Michelle Broussard Realized This 1954 Chevy 210 4-Door Sedan Struck a Personal Note
By Brian Brennan – Photography By John Jackson
Women look at hot rods differently than guys. Let’s face it, oftentimes they can see what we don’t. Michelle Broussard has come by her love of hot rods by being involved through her husband, David. He has built several Advanced Design Chevy and GMC pickups. In watching and participating she knew what it took in terms of commitment and hard work. Not to scare her off, she knew she wanted something special. There was a ’54 Chevy 210 4-Door sedan in her future. 4-doors aren’t as desirable as 2-doors but she, the woman in her, saw something the rest of us didn’t.
As is frequently the case, it takes an ample dose of perseverance and patience to make anything worthwhile happen. Michelle and David noticed a ’54 Chevy 4-door out front of a nearby shop but were never able to find out who owned it or even if it was for sale. As time went by they learned that the car had been sold. Perseverance and patience are rock solid character traits and time would prove this to be true.
David was checking out his usual sources when he noticed a ’54 Chevy 210 4-door Sedan was for sale. Lo and behold it was the one that had “gotten away” earlier. It was back and this time with trailer in tow he and Michelle were not going to let it slip by.
Unfortunately, a deal couldn’t be struck so it was back home with an empty trailer rattling behind. Once home and settling in for the evening the phone rings. Let’s just say that the seller had reconsidered. Although it was after sunset it was back on the road but this time they weren’t coming home empty handed.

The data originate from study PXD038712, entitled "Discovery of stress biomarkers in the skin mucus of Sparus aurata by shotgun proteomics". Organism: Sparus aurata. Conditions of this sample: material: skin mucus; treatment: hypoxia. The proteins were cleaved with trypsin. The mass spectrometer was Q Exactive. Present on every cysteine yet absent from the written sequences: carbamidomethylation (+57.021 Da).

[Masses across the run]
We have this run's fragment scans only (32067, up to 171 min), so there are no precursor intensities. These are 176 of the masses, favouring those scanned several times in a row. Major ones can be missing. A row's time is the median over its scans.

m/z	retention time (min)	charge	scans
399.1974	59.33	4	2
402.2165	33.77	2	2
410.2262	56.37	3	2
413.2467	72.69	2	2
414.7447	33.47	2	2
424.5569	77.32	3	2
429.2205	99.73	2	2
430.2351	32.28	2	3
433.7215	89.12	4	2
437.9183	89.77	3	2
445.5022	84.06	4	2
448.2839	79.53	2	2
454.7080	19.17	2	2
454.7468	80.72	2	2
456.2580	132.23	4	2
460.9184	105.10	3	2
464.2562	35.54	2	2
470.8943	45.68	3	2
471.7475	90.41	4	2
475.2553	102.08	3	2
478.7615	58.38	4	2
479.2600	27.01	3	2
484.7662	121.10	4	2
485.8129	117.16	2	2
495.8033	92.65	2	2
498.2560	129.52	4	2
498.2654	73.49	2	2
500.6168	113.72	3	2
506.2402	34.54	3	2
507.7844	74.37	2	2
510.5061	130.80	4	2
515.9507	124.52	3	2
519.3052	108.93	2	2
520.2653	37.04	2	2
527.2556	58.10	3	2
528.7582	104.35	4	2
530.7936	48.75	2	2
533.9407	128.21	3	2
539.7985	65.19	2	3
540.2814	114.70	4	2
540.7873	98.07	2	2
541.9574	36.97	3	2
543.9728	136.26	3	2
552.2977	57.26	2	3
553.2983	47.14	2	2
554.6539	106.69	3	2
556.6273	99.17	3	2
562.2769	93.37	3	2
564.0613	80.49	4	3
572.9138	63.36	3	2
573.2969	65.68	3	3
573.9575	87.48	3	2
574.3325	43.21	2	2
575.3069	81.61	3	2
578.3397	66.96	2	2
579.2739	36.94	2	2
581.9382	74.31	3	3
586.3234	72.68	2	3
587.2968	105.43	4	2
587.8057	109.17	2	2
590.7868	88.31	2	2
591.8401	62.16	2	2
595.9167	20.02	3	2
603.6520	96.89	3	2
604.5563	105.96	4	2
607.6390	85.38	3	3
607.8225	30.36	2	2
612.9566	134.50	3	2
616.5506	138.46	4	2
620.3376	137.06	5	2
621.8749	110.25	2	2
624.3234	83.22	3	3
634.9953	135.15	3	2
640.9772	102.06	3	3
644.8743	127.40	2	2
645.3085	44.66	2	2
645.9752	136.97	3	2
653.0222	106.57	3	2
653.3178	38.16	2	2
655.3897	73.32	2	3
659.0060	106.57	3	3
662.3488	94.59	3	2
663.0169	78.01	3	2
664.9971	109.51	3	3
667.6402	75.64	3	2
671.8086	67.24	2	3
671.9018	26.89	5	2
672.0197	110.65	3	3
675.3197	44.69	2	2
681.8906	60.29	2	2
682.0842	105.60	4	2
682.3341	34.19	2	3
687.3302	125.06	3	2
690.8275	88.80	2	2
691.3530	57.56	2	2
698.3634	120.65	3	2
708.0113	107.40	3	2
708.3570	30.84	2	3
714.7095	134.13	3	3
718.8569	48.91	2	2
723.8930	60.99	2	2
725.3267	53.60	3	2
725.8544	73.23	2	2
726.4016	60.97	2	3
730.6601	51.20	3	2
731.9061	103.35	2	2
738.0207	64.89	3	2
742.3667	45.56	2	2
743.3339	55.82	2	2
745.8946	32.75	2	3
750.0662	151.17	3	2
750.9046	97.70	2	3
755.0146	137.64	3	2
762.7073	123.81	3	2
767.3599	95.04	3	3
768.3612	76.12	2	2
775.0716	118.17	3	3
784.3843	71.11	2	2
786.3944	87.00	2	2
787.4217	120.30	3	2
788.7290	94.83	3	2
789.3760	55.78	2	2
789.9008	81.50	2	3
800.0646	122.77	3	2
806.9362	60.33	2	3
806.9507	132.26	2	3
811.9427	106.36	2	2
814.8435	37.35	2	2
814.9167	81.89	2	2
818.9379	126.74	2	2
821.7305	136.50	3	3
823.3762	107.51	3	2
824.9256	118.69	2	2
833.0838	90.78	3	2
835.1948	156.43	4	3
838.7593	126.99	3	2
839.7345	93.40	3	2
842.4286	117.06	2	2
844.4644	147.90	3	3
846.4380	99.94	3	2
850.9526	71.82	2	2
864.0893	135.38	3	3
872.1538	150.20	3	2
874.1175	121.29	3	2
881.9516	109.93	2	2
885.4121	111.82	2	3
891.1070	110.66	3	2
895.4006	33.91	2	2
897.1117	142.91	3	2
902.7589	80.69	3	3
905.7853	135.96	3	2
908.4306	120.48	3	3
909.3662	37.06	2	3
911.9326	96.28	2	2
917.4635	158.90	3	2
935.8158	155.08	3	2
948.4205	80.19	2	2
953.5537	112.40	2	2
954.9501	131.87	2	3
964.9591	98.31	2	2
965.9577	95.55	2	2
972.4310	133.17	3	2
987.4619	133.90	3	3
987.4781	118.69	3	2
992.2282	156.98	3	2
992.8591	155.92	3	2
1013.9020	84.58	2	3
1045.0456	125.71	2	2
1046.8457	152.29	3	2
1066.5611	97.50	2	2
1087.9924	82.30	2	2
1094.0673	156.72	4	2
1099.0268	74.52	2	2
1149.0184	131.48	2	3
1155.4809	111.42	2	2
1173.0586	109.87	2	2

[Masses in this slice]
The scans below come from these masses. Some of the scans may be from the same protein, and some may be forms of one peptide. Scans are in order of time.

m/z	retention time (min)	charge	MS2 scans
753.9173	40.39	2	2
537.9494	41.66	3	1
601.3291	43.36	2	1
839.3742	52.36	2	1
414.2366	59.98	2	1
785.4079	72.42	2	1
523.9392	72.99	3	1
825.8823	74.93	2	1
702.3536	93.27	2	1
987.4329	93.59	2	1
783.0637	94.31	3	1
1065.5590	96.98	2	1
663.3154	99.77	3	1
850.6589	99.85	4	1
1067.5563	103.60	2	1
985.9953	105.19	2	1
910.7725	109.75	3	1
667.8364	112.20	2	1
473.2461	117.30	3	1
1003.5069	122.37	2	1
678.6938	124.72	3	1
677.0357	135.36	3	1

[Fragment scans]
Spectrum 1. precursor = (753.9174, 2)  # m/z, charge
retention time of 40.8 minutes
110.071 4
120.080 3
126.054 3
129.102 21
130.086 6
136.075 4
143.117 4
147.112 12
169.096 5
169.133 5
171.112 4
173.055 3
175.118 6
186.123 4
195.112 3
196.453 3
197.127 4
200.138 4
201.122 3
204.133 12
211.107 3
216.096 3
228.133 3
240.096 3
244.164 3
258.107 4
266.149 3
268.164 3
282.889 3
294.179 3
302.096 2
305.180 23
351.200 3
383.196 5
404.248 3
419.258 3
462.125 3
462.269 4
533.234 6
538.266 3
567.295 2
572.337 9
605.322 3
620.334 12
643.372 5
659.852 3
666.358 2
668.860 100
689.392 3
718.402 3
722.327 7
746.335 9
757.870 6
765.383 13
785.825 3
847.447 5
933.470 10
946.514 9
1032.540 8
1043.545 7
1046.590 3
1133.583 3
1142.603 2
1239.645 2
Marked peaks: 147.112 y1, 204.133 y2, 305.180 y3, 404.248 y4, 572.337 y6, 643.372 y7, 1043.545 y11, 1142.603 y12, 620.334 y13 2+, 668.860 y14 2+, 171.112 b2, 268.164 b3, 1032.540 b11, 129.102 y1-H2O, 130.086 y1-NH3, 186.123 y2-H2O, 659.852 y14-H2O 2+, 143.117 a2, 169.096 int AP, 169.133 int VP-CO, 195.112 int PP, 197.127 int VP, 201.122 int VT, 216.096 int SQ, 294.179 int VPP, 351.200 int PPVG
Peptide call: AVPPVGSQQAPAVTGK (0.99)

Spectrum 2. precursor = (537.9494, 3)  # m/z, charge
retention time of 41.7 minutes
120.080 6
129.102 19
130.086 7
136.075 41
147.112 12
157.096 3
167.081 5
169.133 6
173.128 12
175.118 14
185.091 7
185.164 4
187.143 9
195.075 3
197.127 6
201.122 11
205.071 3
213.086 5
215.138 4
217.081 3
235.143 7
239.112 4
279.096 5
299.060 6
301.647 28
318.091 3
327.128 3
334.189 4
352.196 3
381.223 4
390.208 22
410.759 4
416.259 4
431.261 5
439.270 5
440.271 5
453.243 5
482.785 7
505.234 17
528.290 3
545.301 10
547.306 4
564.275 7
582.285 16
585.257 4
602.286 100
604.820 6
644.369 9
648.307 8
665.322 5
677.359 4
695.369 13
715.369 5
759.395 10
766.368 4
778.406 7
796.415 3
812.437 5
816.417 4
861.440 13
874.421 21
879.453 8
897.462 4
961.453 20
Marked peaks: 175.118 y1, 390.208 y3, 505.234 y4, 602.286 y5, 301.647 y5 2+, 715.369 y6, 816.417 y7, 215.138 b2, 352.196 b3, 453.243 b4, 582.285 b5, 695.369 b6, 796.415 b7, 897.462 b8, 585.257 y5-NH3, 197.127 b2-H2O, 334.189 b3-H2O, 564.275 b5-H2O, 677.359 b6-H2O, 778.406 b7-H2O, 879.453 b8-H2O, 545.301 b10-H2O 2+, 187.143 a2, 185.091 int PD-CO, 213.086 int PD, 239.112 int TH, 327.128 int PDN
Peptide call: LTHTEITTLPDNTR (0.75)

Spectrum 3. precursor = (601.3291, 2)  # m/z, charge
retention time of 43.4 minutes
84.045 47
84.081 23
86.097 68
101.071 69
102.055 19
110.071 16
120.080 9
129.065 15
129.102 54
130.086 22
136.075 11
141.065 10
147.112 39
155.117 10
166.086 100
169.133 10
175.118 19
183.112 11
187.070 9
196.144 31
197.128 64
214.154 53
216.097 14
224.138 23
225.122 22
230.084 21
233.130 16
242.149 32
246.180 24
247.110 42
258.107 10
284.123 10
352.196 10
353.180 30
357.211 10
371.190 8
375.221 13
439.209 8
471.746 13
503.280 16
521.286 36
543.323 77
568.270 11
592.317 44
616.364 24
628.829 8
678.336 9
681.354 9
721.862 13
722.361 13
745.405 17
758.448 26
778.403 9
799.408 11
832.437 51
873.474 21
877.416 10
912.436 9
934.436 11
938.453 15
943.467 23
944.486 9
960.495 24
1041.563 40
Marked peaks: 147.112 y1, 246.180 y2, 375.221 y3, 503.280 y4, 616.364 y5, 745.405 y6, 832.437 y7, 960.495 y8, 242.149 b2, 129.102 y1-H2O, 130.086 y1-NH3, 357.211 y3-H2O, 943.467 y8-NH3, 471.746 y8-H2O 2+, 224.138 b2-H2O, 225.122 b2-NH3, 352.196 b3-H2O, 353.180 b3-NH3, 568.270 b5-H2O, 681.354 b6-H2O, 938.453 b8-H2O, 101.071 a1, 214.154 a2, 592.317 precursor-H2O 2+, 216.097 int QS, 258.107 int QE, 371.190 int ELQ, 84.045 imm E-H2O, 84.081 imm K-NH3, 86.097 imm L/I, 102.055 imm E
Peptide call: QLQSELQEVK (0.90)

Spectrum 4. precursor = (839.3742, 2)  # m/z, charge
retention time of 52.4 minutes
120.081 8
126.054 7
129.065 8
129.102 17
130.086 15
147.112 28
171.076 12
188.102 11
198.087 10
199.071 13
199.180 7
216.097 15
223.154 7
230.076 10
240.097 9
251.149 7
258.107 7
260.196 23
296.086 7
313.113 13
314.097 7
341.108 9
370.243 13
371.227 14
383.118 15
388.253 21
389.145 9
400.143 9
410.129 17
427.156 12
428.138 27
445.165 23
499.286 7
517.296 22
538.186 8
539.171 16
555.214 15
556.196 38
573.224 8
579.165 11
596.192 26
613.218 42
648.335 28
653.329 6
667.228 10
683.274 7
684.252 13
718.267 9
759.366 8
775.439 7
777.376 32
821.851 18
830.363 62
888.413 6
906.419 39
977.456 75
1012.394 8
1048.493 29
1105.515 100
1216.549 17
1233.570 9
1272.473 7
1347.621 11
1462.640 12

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The following day the build process began. David, Michelle, and their son, Luke, began by firing it up and driving it around their property–with no brakes. OK, enough fun, now it was time to settle down and get serious. It was to be literally a “grocery getter,” albeit a very cool one. David and Michelle like history, especially history regarding the projects they undertake. They eventually met Ms. June, the original owner, and learned a lot about the car and its life way back when.
The car was stored for about a year while at Francis Bourque’s shop, a family friend. While some work was getting done and parts were being collected more time was needed to be dedicated to the project. Up pops another friend in Cody “Popeye” Stoute, the owner of Popeye’s Rod Shop. The team was now assembled. The build would happen through the amazing efforts of David, Michelle, and Luke along with the talents of Francis Bourque and Popeye (seems fitting).
One detail has been left out until now. Michelle’s dad, Howard Viator, had died not too many years before and aside from instilling a hard work ethic in her it turns out family projects always take on a name. Yep, you guessed it, the ’54 Chevy 210 now became “Project Howard,” aptly named after her father. This was to be a special build in memory of her dad. David and Popeye came up with an idea to incorporate her dad’s signature “H,” which you can find throughout the build. It’s located on the rear dash panel (backlight area), on the gas tank cradle, and throughout the framework.